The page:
DUBOIS CO., Ind. (EVANSVILLE COURIER AND PRESS) -- The train barreled through Jasper, straight toward a school bus that waited helplessly on the tracks.
Terrified schoolchildren watched as the train grew bigger and bigger in the bus windows. Finally, it swallowed everything.
The impact was catastrophic. Everyone on board was killed – except for the driver.
Some say the driver was suicidal and had parked the bus there on purpose. Others claim he was distraught, and later returned to the spot of his tragic mistake to press a gun to his temple.
On a dark night on Devil’s Road, you can still see his headless visage stumbling down the tracks.
Well – according to legend, anyway.
Any Google search of haunted places in Indiana is likely to hit upon Devil’s Road – a spot in Dubois County supposed still haunted by the victims of the horrible train-school bus collision described above.
Thrill seekers possessed by the spirit of Halloween are supposed to stop their car on the tracks and drop it into neutral. Eventually, disembodied whispers of children will fill the night and the car will lurch forward.
They’re pushing you out of the way, the legend goes. Helping you avoid their own unlucky fate. If you sprinkle baby powder across your car, you can see their handprints.
But is any of it true?
You can dismiss or embrace the ghost angle depending on your beliefs in the supernatural. But what about that gruesome train wreck?
An event like that can scar a community for decades – leave trails of ruined families in its wake. Each time the wreck’s anniversary popped up, local reporters would fall all over themselves to write remembrances.
Problem is, there doesn’t seem to be any record of such a collision ever occurring.
Believe it or not, the haunting websites are vague on details. Most of them pin the accident as happening sometime in the 1960s.
Neither the National Transportation Safety Board nor the Federal Railroad Administration reports any such accident. Granted, reports are spotty before 1975 – when the rules for documenting collisions got stricter – but no hint of a massive, deadly collision in Southern Indiana pops up anywhere.
There’s no mention of it in the Evansville Courier archives. Newspapers.com – a site that archives publications from around the country – didn’t show any sign of it in the Dubois County Herald, either.
'They just started screaming'
Sadly, there are countless examples of similar disasters.
On Oct. 23, 1974, seven students were killed and 73 injured in Georgia when a work train stocked with heavy railroad ties tumbled backward and rammed a school bus that had been crossing the tracks.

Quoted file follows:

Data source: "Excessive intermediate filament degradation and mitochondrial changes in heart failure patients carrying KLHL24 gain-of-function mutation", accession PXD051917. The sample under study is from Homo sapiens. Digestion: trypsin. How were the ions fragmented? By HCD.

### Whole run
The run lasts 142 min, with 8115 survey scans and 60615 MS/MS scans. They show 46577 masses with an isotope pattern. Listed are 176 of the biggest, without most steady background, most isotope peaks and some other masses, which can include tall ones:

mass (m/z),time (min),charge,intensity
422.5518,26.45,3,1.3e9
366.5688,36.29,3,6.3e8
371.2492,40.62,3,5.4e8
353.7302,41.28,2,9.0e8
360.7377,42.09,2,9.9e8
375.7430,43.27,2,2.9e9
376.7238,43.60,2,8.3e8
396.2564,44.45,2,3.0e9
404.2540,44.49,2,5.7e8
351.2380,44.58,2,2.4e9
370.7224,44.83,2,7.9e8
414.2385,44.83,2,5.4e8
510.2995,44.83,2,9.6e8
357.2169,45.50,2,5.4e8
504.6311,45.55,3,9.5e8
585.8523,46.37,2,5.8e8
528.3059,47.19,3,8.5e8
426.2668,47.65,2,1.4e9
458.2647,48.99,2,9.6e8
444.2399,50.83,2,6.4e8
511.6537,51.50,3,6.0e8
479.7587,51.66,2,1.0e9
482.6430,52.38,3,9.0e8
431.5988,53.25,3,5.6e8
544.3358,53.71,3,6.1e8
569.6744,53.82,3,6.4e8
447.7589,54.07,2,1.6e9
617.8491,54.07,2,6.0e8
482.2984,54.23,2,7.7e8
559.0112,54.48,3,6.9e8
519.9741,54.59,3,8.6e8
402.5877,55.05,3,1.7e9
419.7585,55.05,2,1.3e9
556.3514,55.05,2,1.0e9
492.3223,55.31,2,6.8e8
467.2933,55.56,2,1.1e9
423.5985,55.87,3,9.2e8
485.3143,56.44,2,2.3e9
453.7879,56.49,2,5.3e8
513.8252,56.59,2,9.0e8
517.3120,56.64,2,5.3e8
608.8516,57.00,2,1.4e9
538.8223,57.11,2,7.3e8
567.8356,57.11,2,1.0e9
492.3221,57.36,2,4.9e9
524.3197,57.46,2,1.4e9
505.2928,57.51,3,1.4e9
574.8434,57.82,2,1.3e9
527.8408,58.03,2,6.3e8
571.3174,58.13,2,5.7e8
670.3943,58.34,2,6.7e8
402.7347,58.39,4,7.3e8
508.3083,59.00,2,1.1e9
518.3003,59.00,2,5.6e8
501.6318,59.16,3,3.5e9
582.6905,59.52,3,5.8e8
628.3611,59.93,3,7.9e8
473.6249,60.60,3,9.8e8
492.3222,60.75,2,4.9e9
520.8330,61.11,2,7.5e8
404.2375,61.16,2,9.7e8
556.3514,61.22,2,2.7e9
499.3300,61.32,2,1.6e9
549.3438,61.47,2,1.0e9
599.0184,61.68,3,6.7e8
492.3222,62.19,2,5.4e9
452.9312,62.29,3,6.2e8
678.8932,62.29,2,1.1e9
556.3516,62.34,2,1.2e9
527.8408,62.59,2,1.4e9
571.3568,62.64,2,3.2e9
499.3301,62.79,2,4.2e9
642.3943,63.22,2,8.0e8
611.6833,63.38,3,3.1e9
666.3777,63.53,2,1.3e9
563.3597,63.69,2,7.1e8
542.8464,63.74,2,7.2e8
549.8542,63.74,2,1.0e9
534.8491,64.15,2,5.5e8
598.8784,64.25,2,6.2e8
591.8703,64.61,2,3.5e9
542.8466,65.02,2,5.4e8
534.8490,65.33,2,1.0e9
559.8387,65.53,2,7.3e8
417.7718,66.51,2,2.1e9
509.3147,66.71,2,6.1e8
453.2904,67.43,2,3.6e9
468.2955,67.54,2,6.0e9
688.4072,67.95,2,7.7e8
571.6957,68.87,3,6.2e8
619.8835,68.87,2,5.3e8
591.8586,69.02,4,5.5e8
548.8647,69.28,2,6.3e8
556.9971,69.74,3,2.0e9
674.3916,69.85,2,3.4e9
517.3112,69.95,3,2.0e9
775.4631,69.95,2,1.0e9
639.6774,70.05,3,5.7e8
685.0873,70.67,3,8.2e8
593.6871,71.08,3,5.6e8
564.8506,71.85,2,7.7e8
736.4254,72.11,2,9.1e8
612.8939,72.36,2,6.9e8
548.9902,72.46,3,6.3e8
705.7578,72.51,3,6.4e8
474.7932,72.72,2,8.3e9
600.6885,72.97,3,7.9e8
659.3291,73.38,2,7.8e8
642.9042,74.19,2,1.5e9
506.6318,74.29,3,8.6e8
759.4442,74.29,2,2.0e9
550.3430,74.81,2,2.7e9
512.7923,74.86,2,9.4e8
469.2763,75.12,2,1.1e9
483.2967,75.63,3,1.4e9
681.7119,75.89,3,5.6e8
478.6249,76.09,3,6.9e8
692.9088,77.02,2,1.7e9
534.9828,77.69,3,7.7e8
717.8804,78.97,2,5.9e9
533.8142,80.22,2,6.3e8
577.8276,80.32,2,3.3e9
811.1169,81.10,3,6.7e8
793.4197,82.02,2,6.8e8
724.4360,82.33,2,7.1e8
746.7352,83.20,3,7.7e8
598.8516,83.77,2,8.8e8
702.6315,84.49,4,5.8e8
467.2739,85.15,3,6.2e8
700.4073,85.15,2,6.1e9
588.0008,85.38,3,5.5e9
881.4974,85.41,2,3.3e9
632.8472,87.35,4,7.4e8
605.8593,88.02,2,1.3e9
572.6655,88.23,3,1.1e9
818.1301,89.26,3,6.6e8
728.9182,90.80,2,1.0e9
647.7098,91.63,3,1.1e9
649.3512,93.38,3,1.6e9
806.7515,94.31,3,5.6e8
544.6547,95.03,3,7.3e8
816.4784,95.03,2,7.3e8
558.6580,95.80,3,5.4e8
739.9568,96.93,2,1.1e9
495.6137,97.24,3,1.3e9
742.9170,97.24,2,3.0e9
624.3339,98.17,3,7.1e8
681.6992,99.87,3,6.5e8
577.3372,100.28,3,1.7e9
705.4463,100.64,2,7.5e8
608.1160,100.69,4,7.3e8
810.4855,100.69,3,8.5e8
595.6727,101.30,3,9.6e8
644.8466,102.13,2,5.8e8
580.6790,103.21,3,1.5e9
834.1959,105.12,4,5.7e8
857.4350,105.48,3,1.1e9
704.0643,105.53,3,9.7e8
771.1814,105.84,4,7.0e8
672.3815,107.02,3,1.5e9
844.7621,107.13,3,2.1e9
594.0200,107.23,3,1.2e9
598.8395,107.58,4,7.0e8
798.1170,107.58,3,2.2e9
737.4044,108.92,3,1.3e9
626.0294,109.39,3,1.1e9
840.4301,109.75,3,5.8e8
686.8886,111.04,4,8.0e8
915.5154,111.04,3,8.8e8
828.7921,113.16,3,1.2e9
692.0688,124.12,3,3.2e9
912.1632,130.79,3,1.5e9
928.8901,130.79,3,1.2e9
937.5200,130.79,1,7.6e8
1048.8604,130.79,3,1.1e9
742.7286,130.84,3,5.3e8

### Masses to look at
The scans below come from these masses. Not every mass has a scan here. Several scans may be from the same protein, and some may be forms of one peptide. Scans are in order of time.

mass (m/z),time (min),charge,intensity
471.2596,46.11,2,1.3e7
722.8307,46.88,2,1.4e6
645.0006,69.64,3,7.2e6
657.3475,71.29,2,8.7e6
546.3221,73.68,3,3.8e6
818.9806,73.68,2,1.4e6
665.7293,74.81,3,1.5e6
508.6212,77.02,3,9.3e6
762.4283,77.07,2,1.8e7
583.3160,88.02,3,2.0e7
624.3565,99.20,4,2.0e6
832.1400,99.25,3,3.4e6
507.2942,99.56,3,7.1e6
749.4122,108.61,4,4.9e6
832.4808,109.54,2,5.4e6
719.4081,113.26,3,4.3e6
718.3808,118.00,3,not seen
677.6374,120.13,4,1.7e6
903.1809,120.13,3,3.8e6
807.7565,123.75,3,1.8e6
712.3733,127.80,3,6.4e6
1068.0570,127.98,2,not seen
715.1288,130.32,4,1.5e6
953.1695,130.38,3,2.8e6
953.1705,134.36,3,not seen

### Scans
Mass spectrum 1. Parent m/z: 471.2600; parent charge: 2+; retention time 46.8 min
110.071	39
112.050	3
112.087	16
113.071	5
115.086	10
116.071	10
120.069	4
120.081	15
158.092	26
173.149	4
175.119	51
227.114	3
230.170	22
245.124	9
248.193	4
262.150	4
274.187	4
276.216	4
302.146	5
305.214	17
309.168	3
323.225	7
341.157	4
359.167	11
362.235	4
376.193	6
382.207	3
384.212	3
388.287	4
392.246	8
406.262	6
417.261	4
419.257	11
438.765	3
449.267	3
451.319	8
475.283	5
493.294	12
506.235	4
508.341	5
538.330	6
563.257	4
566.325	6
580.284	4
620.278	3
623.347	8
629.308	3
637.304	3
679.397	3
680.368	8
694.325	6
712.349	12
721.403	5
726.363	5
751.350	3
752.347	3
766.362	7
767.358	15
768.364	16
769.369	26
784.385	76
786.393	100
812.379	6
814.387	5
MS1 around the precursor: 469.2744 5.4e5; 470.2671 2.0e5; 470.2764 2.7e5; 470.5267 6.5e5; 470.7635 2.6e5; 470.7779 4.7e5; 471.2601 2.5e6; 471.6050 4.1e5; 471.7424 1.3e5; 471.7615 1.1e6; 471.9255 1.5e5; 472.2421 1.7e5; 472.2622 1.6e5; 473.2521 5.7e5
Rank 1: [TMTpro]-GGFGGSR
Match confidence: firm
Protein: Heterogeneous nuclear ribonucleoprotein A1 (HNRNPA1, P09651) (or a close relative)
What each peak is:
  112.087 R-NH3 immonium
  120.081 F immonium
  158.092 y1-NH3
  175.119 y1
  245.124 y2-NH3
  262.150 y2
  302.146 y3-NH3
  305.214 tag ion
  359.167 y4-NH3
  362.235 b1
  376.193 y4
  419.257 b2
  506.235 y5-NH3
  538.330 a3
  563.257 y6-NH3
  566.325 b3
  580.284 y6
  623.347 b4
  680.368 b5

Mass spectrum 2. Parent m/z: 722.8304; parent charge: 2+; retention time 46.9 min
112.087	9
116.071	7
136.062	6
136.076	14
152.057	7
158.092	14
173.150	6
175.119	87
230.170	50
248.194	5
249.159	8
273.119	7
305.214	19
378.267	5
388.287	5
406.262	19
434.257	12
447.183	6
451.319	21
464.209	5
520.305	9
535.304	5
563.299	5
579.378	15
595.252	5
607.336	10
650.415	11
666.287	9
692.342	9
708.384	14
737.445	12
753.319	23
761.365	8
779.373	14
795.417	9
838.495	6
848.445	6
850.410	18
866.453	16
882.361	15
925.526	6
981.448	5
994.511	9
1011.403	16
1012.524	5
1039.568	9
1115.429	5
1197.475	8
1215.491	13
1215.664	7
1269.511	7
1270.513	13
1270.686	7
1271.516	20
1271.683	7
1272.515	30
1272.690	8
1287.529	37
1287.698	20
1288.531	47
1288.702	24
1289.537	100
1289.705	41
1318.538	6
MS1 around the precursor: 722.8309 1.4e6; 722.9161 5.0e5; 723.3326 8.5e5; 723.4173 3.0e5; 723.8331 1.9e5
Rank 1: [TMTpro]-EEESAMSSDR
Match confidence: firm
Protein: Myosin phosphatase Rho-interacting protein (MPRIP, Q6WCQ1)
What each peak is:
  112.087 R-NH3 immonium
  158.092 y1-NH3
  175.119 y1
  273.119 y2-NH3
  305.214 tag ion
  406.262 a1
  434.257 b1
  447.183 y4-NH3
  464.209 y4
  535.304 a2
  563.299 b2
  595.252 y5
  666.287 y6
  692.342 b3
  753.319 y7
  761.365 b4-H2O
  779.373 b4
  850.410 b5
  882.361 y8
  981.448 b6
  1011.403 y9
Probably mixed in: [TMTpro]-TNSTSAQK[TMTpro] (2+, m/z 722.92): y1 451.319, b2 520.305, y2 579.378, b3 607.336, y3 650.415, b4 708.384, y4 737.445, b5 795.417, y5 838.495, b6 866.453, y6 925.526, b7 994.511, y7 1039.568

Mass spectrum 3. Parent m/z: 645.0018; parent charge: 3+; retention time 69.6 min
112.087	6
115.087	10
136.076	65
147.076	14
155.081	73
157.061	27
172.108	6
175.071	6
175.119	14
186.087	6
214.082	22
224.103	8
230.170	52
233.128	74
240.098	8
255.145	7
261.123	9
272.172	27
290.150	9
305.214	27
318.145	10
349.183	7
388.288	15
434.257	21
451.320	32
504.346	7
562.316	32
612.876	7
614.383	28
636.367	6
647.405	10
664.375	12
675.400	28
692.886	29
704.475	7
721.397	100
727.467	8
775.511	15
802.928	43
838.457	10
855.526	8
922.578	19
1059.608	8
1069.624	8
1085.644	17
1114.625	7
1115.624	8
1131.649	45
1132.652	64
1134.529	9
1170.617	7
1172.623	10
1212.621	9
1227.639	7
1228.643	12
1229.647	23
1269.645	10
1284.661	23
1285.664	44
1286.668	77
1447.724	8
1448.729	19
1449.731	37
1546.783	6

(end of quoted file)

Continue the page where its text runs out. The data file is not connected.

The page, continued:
“Everybody started tumbling over the seats,” an 11-year-old passenger told United Press International at the time. “They just started screaming. And then it hit.”
The driver, Billy Kellett, suffered a concussion and fell into grief-laced shock. Rosalynn Carter, wife of then-Georgia governor Jimmy, visited Kellett in the hospital. She expressed her condolences. All he could do was mumble and turn away.
Twenty kids died in a terrible bus-train crash in Greeley, Colorado, in 1961. Three students were killed in a 1972 collision in Pennsylvania. And there are many more.
One of the most infamous cases happened in 1995. Then, seven students died and 21 people were hurt when a passenger train bound for Chicago rammed into the back of a school bus and severed it from its frame.
The accident in Fox Grove, Illinois, still weighs heavily on the town more than 20 years later.
The legend of Devil’s Road sounds awfully similar to a famous ghost story in San Antonio, Texas.
Just like in Jasper, you’re supposed to park your car on the Ghost Tracks on the south end of town and wait for tiny disembodied hands – victims of a shadowy train crash long ago – to push you to safety. That story even drew the attention of the bros from “Ghost Adventures.”
But such a collision doesn’t seem to have happened there, either. Last year, the San Antonio Express-News talked to a local historian who couldn’t find any record of it.
Somehow, she said, the story got mixed up with an actual crash that occurred in Salt Lake City in 1938, when a freight train plowed into a school bus, killing 23.
Does the truth matter?
Of course, all this nitpicking may not matter.
Halloween is about having fun and getting scared. People who want to drive around remote train crossings and wait for a ghostly heave over the tracks can still do so – as long as they keep an eye out for approaching locomotives. Even when looking for ghosts, safety is key.
Friends and I did just that about 10 years ago. We put the car in neutral and waited. The night was still. The black fingers of bare trees stabbed at the even-blacker sky. The radio was off, and silence filled the car like smoke.
We waited. Then it came – a slow rocking.
Maybe it happened. Maybe our minds created it all. Either way, we stepped on the gas and got out of there.
Contact columnist Jon Webb at email@example.com.